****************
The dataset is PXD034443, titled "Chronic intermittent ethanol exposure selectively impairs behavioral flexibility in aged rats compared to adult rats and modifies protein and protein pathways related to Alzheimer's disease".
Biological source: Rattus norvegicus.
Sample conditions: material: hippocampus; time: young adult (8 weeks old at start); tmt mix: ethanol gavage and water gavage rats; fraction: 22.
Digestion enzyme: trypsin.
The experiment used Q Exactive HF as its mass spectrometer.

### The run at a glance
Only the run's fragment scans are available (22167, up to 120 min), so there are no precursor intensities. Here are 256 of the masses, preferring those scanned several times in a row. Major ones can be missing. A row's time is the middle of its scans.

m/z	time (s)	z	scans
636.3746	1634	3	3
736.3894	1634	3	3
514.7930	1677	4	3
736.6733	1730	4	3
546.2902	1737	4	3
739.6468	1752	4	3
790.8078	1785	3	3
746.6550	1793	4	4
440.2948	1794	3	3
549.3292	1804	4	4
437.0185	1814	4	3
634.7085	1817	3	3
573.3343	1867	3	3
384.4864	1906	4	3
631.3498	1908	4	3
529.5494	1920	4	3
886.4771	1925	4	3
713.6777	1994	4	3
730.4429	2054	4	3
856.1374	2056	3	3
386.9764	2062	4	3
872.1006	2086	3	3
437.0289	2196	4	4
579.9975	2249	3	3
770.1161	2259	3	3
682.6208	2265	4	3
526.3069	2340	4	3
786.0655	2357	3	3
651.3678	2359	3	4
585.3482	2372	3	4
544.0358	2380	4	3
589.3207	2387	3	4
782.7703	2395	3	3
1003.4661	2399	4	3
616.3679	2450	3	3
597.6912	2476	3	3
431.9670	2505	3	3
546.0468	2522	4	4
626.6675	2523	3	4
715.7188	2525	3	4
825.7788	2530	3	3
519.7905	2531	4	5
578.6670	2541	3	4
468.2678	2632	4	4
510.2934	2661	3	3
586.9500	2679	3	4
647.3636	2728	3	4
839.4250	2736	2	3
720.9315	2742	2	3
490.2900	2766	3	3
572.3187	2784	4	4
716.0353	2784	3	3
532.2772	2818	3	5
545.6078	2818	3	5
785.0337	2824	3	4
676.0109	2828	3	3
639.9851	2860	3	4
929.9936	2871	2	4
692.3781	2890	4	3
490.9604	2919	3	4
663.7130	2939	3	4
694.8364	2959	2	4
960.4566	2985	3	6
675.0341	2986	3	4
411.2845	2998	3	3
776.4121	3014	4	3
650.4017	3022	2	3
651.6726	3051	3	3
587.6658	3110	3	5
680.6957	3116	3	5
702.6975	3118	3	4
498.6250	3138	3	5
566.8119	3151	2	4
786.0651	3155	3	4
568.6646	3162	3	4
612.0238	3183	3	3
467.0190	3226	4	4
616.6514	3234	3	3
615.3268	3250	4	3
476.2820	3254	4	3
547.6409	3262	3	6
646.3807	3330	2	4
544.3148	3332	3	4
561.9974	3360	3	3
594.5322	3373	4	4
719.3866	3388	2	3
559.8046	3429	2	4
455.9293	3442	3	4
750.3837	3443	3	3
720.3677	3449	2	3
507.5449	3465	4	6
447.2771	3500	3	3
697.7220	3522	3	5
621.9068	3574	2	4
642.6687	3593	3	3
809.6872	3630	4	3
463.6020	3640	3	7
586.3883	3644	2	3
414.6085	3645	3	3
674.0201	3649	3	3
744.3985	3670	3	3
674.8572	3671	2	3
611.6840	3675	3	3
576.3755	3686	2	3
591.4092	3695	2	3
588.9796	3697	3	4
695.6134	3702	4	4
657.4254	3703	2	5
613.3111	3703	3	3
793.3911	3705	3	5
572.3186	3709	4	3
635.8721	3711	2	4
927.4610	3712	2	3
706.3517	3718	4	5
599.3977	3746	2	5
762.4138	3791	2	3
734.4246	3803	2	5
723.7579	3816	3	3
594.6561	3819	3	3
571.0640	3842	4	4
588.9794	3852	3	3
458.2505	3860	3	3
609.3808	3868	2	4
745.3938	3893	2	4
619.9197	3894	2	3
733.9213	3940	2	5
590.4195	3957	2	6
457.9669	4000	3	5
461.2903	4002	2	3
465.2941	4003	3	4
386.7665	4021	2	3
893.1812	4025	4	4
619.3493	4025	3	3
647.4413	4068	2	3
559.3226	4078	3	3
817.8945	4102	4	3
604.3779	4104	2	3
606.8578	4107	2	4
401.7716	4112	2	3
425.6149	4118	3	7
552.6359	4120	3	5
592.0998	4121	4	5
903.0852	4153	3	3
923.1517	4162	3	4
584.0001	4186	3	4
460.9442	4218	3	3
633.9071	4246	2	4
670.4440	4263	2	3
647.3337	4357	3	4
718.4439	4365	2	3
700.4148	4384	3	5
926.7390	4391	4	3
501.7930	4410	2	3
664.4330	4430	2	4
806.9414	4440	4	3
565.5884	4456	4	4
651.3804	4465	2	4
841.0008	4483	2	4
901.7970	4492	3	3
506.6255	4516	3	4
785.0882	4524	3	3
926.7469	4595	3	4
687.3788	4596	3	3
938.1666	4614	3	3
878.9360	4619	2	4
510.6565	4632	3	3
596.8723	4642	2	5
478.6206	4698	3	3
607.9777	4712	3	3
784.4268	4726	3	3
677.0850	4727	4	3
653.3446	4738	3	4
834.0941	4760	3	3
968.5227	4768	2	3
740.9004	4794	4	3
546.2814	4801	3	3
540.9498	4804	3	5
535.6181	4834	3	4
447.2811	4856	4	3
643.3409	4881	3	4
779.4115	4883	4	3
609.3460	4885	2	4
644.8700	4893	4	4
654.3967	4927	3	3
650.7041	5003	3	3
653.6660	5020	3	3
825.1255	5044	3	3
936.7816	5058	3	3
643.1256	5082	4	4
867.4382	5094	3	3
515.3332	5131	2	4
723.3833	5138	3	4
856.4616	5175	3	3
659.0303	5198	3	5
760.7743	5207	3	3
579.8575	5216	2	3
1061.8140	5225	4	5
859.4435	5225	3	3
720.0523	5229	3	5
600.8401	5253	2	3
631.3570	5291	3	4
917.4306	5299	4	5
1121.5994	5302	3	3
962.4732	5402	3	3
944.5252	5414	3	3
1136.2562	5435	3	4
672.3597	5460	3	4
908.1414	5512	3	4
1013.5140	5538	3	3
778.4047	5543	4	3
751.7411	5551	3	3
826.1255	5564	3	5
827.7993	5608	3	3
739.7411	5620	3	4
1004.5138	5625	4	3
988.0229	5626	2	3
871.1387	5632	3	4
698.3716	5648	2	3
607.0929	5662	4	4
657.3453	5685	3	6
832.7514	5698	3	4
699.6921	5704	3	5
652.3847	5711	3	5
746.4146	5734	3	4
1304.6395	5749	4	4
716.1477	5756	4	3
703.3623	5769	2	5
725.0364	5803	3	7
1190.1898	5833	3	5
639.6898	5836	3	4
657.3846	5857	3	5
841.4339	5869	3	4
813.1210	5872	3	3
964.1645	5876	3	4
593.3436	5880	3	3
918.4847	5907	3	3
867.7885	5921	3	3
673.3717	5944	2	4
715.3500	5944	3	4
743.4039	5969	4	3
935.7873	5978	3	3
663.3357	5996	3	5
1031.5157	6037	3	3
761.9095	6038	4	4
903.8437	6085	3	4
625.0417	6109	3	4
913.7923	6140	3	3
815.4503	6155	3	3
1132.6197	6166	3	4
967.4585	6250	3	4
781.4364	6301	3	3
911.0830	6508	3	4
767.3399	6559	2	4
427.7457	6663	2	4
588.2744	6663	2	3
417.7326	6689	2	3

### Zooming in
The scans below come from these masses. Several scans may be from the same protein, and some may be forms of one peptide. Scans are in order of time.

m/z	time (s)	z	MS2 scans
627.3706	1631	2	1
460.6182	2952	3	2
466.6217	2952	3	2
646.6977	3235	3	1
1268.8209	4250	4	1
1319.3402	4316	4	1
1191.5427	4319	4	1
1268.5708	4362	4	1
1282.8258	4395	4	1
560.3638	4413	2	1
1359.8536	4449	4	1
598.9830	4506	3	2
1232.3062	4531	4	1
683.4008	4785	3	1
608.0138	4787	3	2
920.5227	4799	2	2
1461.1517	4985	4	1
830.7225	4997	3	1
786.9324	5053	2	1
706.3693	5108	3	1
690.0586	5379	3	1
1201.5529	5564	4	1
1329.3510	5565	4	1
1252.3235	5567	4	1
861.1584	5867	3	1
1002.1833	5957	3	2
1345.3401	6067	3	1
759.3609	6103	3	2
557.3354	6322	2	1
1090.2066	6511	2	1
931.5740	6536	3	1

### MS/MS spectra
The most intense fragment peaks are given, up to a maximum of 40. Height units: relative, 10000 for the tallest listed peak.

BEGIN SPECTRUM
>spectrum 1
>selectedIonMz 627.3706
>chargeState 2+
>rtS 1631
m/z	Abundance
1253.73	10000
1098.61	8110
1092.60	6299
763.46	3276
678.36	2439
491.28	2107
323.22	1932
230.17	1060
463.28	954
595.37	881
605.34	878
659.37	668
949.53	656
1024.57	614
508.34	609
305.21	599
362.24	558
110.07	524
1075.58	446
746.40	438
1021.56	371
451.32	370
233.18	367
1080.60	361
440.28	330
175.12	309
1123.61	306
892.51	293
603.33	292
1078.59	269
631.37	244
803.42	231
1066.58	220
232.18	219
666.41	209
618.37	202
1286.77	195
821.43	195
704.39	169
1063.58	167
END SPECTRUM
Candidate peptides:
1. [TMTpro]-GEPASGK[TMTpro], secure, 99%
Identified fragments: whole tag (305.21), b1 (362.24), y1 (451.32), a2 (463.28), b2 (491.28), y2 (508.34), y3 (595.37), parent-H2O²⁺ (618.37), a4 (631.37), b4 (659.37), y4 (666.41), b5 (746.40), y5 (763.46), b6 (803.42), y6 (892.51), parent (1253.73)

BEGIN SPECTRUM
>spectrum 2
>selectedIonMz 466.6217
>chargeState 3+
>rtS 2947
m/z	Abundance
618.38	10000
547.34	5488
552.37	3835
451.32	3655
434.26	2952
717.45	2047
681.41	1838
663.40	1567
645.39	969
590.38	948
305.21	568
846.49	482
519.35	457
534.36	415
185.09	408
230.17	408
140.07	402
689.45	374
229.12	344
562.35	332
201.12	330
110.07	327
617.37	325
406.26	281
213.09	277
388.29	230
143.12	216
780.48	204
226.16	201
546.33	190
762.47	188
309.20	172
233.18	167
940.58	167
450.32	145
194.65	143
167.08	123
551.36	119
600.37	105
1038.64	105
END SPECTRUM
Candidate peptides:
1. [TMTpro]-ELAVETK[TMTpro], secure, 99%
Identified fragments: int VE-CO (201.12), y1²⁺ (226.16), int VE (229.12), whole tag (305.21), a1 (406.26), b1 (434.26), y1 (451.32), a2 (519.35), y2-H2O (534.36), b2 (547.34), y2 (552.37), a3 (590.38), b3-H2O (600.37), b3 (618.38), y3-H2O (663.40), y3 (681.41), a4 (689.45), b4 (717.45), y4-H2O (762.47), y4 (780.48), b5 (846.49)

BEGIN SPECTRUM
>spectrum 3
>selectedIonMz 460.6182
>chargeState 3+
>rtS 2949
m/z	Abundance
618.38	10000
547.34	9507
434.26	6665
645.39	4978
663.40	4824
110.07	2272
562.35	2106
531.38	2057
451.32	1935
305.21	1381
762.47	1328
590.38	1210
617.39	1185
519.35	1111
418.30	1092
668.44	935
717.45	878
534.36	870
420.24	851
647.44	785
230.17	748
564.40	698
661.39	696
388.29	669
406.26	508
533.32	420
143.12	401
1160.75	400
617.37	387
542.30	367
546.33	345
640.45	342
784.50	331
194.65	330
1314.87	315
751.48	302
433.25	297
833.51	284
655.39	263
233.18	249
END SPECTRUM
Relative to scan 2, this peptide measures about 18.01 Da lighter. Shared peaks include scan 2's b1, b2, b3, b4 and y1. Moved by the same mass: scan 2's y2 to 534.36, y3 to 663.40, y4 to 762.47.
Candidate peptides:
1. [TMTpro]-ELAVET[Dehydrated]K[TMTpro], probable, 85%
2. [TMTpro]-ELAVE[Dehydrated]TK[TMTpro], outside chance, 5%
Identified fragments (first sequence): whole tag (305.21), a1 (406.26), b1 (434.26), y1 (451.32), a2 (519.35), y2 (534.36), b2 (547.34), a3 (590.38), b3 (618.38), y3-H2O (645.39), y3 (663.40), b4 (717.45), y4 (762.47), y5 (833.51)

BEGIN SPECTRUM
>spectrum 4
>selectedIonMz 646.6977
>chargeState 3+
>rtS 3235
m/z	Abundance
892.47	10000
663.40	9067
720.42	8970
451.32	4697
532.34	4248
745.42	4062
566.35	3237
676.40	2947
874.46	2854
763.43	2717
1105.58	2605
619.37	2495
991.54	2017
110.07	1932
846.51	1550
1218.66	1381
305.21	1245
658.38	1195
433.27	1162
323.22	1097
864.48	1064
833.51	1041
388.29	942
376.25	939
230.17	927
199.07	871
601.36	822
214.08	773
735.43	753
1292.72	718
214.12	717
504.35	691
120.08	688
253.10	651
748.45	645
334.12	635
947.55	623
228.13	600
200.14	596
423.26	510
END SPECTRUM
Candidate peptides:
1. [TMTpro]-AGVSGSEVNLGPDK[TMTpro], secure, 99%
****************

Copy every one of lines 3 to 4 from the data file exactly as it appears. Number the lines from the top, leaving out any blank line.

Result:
Sample conditions: material: hippocampus; time: young adult (8 weeks old at start); tmt mix: ethanol gavage and water gavage rats; fraction: 22.
Digestion enzyme: trypsin.